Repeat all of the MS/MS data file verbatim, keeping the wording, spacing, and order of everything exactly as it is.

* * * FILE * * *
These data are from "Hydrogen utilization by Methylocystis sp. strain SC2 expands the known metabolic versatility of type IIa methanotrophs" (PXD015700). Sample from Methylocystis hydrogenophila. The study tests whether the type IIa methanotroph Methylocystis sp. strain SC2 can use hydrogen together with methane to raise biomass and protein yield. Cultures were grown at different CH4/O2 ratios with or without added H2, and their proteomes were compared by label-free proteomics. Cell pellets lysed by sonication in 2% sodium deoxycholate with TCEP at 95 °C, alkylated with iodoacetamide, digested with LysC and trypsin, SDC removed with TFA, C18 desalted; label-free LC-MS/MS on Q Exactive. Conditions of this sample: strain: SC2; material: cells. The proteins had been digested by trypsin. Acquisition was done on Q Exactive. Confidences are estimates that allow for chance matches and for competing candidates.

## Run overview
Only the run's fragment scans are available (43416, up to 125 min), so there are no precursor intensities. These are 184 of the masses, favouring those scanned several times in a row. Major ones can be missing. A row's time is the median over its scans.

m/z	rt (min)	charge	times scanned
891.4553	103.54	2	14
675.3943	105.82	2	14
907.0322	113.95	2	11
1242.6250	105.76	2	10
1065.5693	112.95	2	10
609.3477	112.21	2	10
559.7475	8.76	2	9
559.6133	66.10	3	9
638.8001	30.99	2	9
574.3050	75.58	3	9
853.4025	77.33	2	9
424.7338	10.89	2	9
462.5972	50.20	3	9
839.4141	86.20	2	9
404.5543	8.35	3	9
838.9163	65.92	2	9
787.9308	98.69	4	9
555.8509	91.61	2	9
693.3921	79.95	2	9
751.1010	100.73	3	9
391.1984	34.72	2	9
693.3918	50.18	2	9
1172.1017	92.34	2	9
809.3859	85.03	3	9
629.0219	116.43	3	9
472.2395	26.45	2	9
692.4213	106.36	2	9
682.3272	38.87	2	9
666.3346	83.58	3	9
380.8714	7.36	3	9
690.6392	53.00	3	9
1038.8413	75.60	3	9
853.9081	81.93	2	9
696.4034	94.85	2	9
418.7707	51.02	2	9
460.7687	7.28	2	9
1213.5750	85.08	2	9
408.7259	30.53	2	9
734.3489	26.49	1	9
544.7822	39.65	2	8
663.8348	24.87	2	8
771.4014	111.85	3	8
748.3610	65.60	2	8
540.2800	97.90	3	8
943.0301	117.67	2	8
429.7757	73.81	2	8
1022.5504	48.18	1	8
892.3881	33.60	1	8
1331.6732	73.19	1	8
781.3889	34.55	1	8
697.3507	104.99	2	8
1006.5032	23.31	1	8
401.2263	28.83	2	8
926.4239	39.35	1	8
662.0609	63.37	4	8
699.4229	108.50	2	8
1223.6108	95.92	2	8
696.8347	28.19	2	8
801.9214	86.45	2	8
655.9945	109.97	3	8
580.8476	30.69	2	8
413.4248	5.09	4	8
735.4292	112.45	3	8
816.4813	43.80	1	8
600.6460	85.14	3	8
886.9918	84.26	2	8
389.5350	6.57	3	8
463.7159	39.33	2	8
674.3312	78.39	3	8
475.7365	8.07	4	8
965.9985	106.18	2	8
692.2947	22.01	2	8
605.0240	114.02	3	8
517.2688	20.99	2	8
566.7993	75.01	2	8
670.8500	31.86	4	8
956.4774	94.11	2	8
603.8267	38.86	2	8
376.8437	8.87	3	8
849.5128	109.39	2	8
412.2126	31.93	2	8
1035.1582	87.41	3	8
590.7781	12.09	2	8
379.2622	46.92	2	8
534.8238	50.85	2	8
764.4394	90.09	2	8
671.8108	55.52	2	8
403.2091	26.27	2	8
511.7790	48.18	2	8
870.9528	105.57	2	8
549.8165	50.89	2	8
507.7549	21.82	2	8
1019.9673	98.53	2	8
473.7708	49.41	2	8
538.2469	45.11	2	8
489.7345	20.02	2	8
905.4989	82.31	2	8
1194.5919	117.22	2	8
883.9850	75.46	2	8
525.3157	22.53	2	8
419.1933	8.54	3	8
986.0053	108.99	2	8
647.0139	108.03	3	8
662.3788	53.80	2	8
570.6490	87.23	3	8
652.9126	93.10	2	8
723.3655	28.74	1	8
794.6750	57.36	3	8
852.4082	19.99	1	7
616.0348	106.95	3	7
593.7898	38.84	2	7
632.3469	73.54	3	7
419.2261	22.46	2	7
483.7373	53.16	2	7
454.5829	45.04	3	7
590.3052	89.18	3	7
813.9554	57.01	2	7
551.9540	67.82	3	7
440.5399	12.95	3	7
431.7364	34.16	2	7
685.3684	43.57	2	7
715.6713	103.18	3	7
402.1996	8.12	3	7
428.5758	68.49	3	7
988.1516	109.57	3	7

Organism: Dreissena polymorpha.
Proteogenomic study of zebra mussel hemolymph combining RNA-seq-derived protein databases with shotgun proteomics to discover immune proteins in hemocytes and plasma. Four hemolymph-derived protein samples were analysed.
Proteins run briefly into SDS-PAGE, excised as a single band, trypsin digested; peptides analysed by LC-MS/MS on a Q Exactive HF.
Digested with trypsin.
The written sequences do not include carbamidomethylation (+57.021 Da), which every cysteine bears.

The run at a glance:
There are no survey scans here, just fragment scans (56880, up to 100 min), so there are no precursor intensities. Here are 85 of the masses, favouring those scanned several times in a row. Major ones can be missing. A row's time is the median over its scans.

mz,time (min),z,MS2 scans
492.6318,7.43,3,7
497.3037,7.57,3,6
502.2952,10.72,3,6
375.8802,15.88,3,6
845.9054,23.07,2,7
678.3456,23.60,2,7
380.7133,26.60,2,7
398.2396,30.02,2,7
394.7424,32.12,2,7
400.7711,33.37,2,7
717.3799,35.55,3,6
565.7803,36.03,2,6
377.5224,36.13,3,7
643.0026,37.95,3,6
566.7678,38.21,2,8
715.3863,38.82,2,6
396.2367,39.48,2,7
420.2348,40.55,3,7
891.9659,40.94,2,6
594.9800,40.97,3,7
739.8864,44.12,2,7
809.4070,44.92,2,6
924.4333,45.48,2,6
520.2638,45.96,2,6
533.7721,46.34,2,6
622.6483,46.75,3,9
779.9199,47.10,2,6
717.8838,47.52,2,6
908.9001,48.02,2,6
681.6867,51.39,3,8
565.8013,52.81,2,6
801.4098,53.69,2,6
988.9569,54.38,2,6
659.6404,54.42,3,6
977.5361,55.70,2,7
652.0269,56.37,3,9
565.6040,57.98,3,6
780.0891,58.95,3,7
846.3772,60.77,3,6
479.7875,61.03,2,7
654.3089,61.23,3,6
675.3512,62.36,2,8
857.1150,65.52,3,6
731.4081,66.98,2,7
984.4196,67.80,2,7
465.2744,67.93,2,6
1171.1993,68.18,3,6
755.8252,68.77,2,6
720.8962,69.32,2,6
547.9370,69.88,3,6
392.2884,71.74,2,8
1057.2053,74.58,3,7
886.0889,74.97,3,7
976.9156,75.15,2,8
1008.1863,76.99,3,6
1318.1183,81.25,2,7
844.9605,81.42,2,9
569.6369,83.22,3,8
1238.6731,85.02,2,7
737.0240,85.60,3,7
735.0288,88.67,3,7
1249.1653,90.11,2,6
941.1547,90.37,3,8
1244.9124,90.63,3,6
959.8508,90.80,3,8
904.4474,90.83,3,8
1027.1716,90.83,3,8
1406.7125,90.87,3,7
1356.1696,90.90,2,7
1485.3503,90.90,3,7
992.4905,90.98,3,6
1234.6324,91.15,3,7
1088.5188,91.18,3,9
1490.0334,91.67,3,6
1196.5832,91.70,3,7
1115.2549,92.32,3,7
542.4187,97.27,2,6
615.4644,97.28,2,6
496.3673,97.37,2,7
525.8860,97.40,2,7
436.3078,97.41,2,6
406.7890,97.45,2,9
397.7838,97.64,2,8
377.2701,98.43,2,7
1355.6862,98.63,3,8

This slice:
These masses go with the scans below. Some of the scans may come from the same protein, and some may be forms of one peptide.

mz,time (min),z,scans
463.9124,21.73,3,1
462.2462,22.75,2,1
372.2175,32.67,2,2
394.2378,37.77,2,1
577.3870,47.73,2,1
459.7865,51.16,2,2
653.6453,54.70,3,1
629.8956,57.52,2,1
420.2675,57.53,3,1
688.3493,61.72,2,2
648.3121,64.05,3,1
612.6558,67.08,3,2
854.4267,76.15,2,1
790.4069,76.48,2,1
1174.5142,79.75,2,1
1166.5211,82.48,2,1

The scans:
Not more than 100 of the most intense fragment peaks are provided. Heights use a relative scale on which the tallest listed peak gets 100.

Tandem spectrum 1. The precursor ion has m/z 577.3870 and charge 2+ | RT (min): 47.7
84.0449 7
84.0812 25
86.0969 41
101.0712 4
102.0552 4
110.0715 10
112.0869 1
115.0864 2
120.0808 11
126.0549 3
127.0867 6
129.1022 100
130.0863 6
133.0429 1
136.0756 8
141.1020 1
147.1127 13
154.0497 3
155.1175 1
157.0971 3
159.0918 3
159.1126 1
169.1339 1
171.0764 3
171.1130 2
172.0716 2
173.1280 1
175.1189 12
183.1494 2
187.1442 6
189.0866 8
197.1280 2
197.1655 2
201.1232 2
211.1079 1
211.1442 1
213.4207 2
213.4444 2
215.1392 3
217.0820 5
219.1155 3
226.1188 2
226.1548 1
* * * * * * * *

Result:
These data are from "Hydrogen utilization by Methylocystis sp. strain SC2 expands the known metabolic versatility of type IIa methanotrophs" (PXD015700). Sample from Methylocystis hydrogenophila. The study tests whether the type IIa methanotroph Methylocystis sp. strain SC2 can use hydrogen together with methane to raise biomass and protein yield. Cultures were grown at different CH4/O2 ratios with or without added H2, and their proteomes were compared by label-free proteomics. Cell pellets lysed by sonication in 2% sodium deoxycholate with TCEP at 95 °C, alkylated with iodoacetamide, digested with LysC and trypsin, SDC removed with TFA, C18 desalted; label-free LC-MS/MS on Q Exactive. Conditions of this sample: strain: SC2; material: cells. The proteins had been digested by trypsin. Acquisition was done on Q Exactive. Confidences are estimates that allow for chance matches and for competing candidates.

## Run overview
Only the run's fragment scans are available (43416, up to 125 min), so there are no precursor intensities. These are 184 of the masses, favouring those scanned several times in a row. Major ones can be missing. A row's time is the median over its scans.

m/z	rt (min)	charge	times scanned
891.4553	103.54	2	14
675.3943	105.82	2	14
907.0322	113.95	2	11
1242.6250	105.76	2	10
1065.5693	112.95	2	10
609.3477	112.21	2	10
559.7475	8.76	2	9
559.6133	66.10	3	9
638.8001	30.99	2	9
574.3050	75.58	3	9
853.4025	77.33	2	9
424.7338	10.89	2	9
462.5972	50.20	3	9
839.4141	86.20	2	9
404.5543	8.35	3	9
838.9163	65.92	2	9
787.9308	98.69	4	9
555.8509	91.61	2	9
693.3921	79.95	2	9
751.1010	100.73	3	9
391.1984	34.72	2	9
693.3918	50.18	2	9
1172.1017	92.34	2	9
809.3859	85.03	3	9
629.0219	116.43	3	9
472.2395	26.45	2	9
692.4213	106.36	2	9
682.3272	38.87	2	9
666.3346	83.58	3	9
380.8714	7.36	3	9
690.6392	53.00	3	9
1038.8413	75.60	3	9
853.9081	81.93	2	9
696.4034	94.85	2	9
418.7707	51.02	2	9
460.7687	7.28	2	9
1213.5750	85.08	2	9
408.7259	30.53	2	9
734.3489	26.49	1	9
544.7822	39.65	2	8
663.8348	24.87	2	8
771.4014	111.85	3	8
748.3610	65.60	2	8
540.2800	97.90	3	8
943.0301	117.67	2	8
429.7757	73.81	2	8
1022.5504	48.18	1	8
892.3881	33.60	1	8
1331.6732	73.19	1	8
781.3889	34.55	1	8
697.3507	104.99	2	8
1006.5032	23.31	1	8
401.2263	28.83	2	8
926.4239	39.35	1	8
662.0609	63.37	4	8
699.4229	108.50	2	8
1223.6108	95.92	2	8
696.8347	28.19	2	8
801.9214	86.45	2	8
655.9945	109.97	3	8
580.8476	30.69	2	8
413.4248	5.09	4	8
735.4292	112.45	3	8
816.4813	43.80	1	8
600.6460	85.14	3	8
886.9918	84.26	2	8
389.5350	6.57	3	8
463.7159	39.33	2	8
674.3312	78.39	3	8
475.7365	8.07	4	8
965.9985	106.18	2	8
692.2947	22.01	2	8
605.0240	114.02	3	8
517.2688	20.99	2	8
566.7993	75.01	2	8
670.8500	31.86	4	8
956.4774	94.11	2	8
603.8267	38.86	2	8
376.8437	8.87	3	8
849.5128	109.39	2	8
412.2126	31.93	2	8
1035.1582	87.41	3	8
590.7781	12.09	2	8
379.2622	46.92	2	8
534.8238	50.85	2	8
764.4394	90.09	2	8
671.8108	55.52	2	8
403.2091	26.27	2	8
511.7790	48.18	2	8
870.9528	105.57	2	8
549.8165	50.89	2	8
507.7549	21.82	2	8
1019.9673	98.53	2	8
473.7708	49.41	2	8
538.2469	45.11	2	8
489.7345	20.02	2	8
905.4989	82.31	2	8
1194.5919	117.22	2	8
883.9850	75.46	2	8
525.3157	22.53	2	8
419.1933	8.54	3	8
986.0053	108.99	2	8
647.0139	108.03	3	8
662.3788	53.80	2	8
570.6490	87.23	3	8
652.9126	93.10	2	8
723.3655	28.74	1	8
794.6750	57.36	3	8
852.4082	19.99	1	7
616.0348	106.95	3	7
593.7898	38.84	2	7
632.3469	73.54	3	7
419.2261	22.46	2	7
483.7373	53.16	2	7
454.5829	45.04	3	7
590.3052	89.18	3	7
813.9554	57.01	2	7
551.9540	67.82	3	7
440.5399	12.95	3	7
431.7364	34.16	2	7
685.3684	43.57	2	7
715.6713	103.18	3	7
402.1996	8.12	3	7
428.5758	68.49	3	7
988.1516	109.57	3	7

Organism: Dreissena polymorpha.
Proteogenomic study of zebra mussel hemolymph combining RNA-seq-derived protein databases with shotgun proteomics to discover immune proteins in hemocytes and plasma. Four hemolymph-derived protein samples were analysed.
Proteins run briefly into SDS-PAGE, excised as a single band, trypsin digested; peptides analysed by LC-MS/MS on a Q Exactive HF.
Digested with trypsin.
The written sequences do not include carbamidomethylation (+57.021 Da), which every cysteine bears.

The run at a glance:
There are no survey scans here, just fragment scans (56880, up to 100 min), so there are no precursor intensities. Here are 85 of the masses, favouring those scanned several times in a row. Major ones can be missing. A row's time is the median over its scans.

mz,time (min),z,MS2 scans
492.6318,7.43,3,7
497.3037,7.57,3,6
502.2952,10.72,3,6
375.8802,15.88,3,6
845.9054,23.07,2,7
678.3456,23.60,2,7
380.7133,26.60,2,7
398.2396,30.02,2,7
394.7424,32.12,2,7
400.7711,33.37,2,7
717.3799,35.55,3,6
565.7803,36.03,2,6
377.5224,36.13,3,7
643.0026,37.95,3,6
566.7678,38.21,2,8
715.3863,38.82,2,6
396.2367,39.48,2,7
420.2348,40.55,3,7
891.9659,40.94,2,6
594.9800,40.97,3,7
739.8864,44.12,2,7
809.4070,44.92,2,6
924.4333,45.48,2,6
520.2638,45.96,2,6
533.7721,46.34,2,6
622.6483,46.75,3,9
779.9199,47.10,2,6
717.8838,47.52,2,6
908.9001,48.02,2,6
681.6867,51.39,3,8
565.8013,52.81,2,6
801.4098,53.69,2,6
988.9569,54.38,2,6
659.6404,54.42,3,6
977.5361,55.70,2,7
652.0269,56.37,3,9
565.6040,57.98,3,6
780.0891,58.95,3,7
846.3772,60.77,3,6
479.7875,61.03,2,7
654.3089,61.23,3,6
675.3512,62.36,2,8
857.1150,65.52,3,6
731.4081,66.98,2,7
984.4196,67.80,2,7
465.2744,67.93,2,6
1171.1993,68.18,3,6
755.8252,68.77,2,6
720.8962,69.32,2,6
547.9370,69.88,3,6
392.2884,71.74,2,8
1057.2053,74.58,3,7
886.0889,74.97,3,7
976.9156,75.15,2,8
1008.1863,76.99,3,6
1318.1183,81.25,2,7
844.9605,81.42,2,9
569.6369,83.22,3,8
1238.6731,85.02,2,7
737.0240,85.60,3,7
735.0288,88.67,3,7
1249.1653,90.11,2,6
941.1547,90.37,3,8
1244.9124,90.63,3,6
959.8508,90.80,3,8
904.4474,90.83,3,8
1027.1716,90.83,3,8
1406.7125,90.87,3,7
1356.1696,90.90,2,7
1485.3503,90.90,3,7
992.4905,90.98,3,6
1234.6324,91.15,3,7
1088.5188,91.18,3,9
1490.0334,91.67,3,6
1196.5832,91.70,3,7
1115.2549,92.32,3,7
542.4187,97.27,2,6
615.4644,97.28,2,6
496.3673,97.37,2,7
525.8860,97.40,2,7
436.3078,97.41,2,6
406.7890,97.45,2,9
397.7838,97.64,2,8
377.2701,98.43,2,7
1355.6862,98.63,3,8

This slice:
These masses go with the scans below. Some of the scans may come from the same protein, and some may be forms of one peptide.

mz,time (min),z,scans
463.9124,21.73,3,1
462.2462,22.75,2,1
372.2175,32.67,2,2
394.2378,37.77,2,1
577.3870,47.73,2,1
459.7865,51.16,2,2
653.6453,54.70,3,1
629.8956,57.52,2,1
420.2675,57.53,3,1
688.3493,61.72,2,2
648.3121,64.05,3,1
612.6558,67.08,3,2
854.4267,76.15,2,1
790.4069,76.48,2,1
1174.5142,79.75,2,1
1166.5211,82.48,2,1

The scans:
Not more than 100 of the most intense fragment peaks are provided. Heights use a relative scale on which the tallest listed peak gets 100.

Tandem spectrum 1. The precursor ion has m/z 577.3870 and charge 2+ | RT (min): 47.7
84.0449 7
84.0812 25
86.0969 41
101.0712 4
102.0552 4
110.0715 10
112.0869 1
115.0864 2
120.0808 11
126.0549 3
127.0867 6
129.1022 100
130.0863 6
133.0429 1
136.0756 8
141.1020 1
147.1127 13
154.0497 3
155.1175 1
157.0971 3
159.0918 3
159.1126 1
169.1339 1
171.0764 3
171.1130 2
172.0716 2
173.1280 1
175.1189 12
183.1494 2
187.1442 6
189.0866 8
197.1280 2
197.1655 2
201.1232 2
211.1079 1
211.1442 1
213.4207 2
213.4444 2
215.1392 3
217.0820 5
219.1155 3
226.1188 2
226.1548 1